Every presidential candidate would like to think that his supporters aren't just a bunch of disconnected people who happen to have chosen him for their vote, but rather an actual movement, a cohesive and powerful entity motivated by righteous impulses and capable of bringing change through its passion and toil. The more sweeping the change they demand, the more it seems like a movement. Right now, Bernie Sanders is the one who most often refers to his campaign that way, but others would like to claim it, too. Even Donald Trump, perhaps the most narcissistic individual ever to run for president, has said, "This is a movement... I don't want it to be about me."
That's what is supposed to define the campaign-as-movement: The candidate may be its leader, but it's really about something larger than him. But while campaigns can be inspiring, extraordinary things, they aren't movements. And if you're hoping that your candidate's campaign is really a movement that will reach beyond his or her election, you're probably going to be disappointed.
To understand why, we have only to look back on Barack Obama's 2008 campaign, probably the most extraordinary one you've seen in your lifetime. It saw new levels of engagement from all kinds of people, particularly young people, using innovative tools to spread the message and bring in new members.
Part of Obama's rhetorical genius was to make the participants in his campaign feel like they were creating history. "On this January night," he told them when celebrating his victory in the Iowa caucus, "at this defining moment in history, you have done what the cynics said we couldn't do." Then, sounding like Shakespeare's Henry V at Agincourt, he went on: "Years from now, you'll look back and you'll say that this was the moment — this was the place — where America remembered what it means to hope." For people who had spent much of their lives up until that point as spectators, watching history play out on television, it was extraordinarily powerful to think of themselves as the ones actually creating epic events.
But for all Obama talked about "you" and "we," in the end his movement really was about him — or rather, the very specific goal of getting him elected. There was an attempt to transform the remarkable campaign into a semi-permanent movement — Obama for America became Organizing for America and was folded into the DNC, then after 2012 it was followed by Organizing for Action, all of which was intended to keep the energy of the campaign alive through his administration. But even though the people involved will tell you about all the phone calls they've made or doors they've knocked on in support of various administration initiatives, it has been a struggle — and one that has always paled in comparison to what Obama's two campaigns managed to create.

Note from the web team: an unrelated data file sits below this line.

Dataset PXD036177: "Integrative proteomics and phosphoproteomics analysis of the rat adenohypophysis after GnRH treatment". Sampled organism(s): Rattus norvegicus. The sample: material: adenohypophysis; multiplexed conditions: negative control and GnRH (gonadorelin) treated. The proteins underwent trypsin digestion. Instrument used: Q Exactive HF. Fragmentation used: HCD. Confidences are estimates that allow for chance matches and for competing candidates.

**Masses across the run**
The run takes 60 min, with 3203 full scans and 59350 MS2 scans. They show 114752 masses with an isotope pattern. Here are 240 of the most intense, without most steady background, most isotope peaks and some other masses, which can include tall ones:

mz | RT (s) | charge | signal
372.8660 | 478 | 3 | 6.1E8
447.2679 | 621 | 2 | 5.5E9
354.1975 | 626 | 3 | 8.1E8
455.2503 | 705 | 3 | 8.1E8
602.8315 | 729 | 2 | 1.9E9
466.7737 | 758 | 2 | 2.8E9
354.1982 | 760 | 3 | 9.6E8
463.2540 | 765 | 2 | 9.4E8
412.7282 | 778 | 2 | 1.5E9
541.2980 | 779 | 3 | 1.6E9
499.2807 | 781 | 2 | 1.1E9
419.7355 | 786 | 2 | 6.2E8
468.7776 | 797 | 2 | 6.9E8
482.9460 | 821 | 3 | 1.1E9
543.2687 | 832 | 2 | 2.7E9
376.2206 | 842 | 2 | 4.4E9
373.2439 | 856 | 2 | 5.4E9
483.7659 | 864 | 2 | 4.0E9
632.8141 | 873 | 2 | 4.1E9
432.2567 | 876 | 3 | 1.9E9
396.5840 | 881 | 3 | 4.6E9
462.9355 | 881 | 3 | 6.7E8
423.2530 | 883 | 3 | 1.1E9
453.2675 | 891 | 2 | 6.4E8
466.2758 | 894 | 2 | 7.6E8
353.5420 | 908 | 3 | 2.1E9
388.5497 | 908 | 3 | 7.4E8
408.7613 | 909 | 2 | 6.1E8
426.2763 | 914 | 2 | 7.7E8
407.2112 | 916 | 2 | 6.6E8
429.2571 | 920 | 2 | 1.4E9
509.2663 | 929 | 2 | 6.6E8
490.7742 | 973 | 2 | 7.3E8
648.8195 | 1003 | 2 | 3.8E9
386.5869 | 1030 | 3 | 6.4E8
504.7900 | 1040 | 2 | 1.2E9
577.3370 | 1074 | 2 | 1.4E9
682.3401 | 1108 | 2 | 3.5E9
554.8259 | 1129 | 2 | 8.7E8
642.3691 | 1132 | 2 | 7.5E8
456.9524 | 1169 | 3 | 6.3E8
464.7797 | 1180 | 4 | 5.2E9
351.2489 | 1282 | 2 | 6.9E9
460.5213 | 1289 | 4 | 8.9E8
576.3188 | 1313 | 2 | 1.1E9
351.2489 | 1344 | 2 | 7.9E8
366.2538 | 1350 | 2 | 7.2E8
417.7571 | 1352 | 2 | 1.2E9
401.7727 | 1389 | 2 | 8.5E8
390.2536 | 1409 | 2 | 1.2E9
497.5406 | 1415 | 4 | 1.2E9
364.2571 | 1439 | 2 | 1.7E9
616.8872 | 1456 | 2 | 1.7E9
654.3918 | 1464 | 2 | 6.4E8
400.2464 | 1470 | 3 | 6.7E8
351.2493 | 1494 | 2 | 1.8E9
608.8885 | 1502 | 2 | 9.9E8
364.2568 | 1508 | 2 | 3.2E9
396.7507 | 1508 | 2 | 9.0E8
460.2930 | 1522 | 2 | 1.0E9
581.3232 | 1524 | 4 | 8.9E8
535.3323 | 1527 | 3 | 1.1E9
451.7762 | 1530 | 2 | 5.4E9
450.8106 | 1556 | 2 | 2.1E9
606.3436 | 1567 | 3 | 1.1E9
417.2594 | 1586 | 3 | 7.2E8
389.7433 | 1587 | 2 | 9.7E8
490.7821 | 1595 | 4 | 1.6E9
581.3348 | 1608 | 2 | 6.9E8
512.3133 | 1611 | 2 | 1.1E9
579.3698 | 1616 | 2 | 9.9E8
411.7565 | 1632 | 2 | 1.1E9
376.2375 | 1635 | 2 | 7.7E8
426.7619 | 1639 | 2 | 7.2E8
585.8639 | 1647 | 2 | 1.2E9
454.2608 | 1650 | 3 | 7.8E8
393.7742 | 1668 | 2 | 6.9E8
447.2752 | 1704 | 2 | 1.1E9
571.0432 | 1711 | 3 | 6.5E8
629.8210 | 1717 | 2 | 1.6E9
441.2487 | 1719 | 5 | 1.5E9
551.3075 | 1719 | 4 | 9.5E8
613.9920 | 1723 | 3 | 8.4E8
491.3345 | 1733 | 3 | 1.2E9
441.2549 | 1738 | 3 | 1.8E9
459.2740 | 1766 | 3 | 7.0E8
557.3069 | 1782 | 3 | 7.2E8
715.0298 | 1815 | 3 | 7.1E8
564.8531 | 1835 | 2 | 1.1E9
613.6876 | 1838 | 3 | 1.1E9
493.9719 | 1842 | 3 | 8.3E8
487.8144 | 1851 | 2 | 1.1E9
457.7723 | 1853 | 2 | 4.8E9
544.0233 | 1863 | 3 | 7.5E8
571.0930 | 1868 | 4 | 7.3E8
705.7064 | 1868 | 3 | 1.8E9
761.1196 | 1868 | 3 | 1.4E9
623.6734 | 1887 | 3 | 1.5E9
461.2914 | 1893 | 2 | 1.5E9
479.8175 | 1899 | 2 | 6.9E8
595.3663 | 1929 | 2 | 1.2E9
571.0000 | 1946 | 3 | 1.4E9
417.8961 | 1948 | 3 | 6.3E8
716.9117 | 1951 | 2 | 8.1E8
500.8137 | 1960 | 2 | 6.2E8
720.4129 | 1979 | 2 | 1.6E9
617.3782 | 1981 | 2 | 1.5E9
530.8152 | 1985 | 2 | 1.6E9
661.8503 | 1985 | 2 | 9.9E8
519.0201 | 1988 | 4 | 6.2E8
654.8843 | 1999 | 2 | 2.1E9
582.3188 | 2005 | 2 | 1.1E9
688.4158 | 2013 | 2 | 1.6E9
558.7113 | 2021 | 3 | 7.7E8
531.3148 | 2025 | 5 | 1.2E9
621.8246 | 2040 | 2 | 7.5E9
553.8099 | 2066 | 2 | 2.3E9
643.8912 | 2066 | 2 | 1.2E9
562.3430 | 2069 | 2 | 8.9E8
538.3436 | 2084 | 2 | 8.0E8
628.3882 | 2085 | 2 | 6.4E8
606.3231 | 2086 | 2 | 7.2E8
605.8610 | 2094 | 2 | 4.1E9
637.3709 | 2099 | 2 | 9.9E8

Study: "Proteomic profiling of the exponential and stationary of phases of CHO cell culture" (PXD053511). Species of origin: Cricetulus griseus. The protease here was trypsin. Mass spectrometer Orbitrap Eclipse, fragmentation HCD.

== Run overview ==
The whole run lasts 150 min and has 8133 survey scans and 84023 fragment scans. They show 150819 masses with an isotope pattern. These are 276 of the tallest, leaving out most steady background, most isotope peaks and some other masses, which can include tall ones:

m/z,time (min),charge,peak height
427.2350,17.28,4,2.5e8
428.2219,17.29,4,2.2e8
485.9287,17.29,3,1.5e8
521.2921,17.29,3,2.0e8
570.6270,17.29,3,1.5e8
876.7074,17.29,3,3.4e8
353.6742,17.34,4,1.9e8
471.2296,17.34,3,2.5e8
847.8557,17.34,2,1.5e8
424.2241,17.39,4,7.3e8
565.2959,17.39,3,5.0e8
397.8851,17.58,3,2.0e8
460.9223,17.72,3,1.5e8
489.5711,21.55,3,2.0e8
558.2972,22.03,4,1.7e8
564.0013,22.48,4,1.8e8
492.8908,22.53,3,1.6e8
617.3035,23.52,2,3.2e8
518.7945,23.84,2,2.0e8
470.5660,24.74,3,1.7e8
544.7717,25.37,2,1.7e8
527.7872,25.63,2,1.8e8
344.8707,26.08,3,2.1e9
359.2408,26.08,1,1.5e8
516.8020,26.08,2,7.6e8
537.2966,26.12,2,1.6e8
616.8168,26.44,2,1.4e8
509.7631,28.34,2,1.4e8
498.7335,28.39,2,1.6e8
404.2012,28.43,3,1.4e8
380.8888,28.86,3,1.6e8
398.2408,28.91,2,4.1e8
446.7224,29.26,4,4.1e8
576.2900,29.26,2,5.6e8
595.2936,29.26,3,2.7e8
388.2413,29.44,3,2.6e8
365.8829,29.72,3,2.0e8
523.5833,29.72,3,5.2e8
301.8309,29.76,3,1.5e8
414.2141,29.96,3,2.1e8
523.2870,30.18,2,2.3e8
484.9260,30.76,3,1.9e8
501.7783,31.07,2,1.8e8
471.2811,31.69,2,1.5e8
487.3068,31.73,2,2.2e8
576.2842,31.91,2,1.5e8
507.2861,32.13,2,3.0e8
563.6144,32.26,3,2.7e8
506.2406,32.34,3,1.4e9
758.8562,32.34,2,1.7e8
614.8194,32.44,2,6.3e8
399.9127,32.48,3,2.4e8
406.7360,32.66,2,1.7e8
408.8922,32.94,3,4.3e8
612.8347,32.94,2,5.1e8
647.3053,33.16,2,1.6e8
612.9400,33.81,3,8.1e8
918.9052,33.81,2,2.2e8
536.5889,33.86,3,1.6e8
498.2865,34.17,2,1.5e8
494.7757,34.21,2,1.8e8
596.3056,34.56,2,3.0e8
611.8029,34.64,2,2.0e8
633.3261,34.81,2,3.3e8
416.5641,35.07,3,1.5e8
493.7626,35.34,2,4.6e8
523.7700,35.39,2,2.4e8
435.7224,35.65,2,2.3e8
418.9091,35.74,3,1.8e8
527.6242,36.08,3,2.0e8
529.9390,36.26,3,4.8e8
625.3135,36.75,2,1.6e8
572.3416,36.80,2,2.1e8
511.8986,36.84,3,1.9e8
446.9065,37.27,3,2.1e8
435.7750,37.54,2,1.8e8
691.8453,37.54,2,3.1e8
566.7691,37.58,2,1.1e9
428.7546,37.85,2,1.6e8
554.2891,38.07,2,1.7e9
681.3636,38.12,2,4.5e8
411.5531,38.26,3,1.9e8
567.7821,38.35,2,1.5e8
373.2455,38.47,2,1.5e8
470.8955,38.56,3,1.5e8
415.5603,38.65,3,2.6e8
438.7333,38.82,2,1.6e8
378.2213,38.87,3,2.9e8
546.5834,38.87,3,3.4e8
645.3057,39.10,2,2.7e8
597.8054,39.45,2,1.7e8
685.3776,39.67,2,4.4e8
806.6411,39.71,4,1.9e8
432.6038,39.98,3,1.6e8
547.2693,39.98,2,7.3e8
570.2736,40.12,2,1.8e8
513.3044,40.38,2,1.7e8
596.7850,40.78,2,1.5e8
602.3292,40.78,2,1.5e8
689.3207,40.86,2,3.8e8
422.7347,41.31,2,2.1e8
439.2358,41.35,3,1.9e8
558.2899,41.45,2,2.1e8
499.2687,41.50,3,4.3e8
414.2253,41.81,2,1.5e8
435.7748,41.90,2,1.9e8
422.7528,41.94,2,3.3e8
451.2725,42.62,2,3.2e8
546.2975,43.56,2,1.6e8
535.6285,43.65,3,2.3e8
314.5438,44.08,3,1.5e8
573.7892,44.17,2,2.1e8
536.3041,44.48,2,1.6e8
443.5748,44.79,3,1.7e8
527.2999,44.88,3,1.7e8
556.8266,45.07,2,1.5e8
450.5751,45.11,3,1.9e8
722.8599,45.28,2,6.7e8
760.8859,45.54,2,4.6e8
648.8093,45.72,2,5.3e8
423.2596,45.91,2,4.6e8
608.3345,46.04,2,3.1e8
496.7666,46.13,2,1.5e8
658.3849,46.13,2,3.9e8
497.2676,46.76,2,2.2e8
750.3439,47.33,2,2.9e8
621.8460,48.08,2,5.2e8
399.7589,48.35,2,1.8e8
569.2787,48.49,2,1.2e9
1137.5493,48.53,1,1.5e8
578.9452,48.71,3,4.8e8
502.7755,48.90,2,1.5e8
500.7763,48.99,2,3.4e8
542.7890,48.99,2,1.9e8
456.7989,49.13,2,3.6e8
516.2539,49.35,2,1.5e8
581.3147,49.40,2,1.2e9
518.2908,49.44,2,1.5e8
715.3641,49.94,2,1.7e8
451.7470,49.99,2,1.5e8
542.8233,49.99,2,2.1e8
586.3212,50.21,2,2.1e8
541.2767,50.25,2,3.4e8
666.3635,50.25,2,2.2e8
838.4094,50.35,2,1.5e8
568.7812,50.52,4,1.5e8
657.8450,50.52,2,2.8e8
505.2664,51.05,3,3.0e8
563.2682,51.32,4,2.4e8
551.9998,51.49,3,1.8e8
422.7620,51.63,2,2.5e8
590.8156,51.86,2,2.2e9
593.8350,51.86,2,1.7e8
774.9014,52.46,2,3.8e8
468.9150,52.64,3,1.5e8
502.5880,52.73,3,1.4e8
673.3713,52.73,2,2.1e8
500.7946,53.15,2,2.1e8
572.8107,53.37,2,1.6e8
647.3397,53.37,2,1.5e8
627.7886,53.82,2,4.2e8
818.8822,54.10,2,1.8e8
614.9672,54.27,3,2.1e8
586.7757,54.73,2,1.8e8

That's because campaigns are unlike movements in some crucial ways. The contained and finite nature of a presidential campaign is what allows organizers to be so effective within it, to in a matter of months go from nothing to a nationwide effort involving hundreds of employees, thousands of volunteers, millions of contributors, and tens of millions of voters. It's because it has a clear goal, a deadline on which victory or defeat will be known, and obviously high stakes. When you join it, you're participating in the exciting enterprise the whole country is focused on.
But once the campaign is over, only a core of committed activists are going to continue working. And when they have to clarify a new agenda — as opposed to "Get our guy elected" — it can prove not as engaging or inspiring for many, who will move on to other things. As for Obama, he found that the hard slog of governing, full of compromises and setbacks, drained away much of that idealistic energy.
None of the truly transformative movements in recent history, like those for civil rights or gay rights, grew up out of a presidential campaign; instead, they started from below and ended up pulling politicians along with them.
Think back on recent presidents: Which ones would you really say led a movement? Was there a Bush movement or a Clinton movement that transcended those presidents themselves? Even Ronald Reagan, lionized as he is by conservatives today, didn't truly lead a movement that was larger than him. He managed to get a plethora of conservative movements to unite behind his campaigns, but, just like Obama, he disappointed many of his followers (who by now have convinced themselves to forget that he raised taxes, didn't outlaw abortion, and ballooned the deficit).
It's obviously desirable to have a campaign that carries the flavor of a movement, with a sense of destiny and passionate supporters who'll work their hearts out for the cause. If anyone has that right now, it's Sanders. But that only goes so far, and much of the time it peters out, as it did for candidates like Howard Dean.
Barack Obama these days sounds much more pragmatic about presidential politics than he once did. In a recent interview with Politico, he said, "Bernie has tapped into a running thread in Democratic politics" that looks for transformational change, "And, you know, that has an appeal and I understand that." But he then offered this: "I think that what Hillary presents is a recognition that translating values into governance and delivering the goods is ultimately the job of politics, making a real-life difference to people in their day-to-day lives."
In other words: It's great if your campaign feels like a movement, but for better or worse, that won't solve the problems being president presents.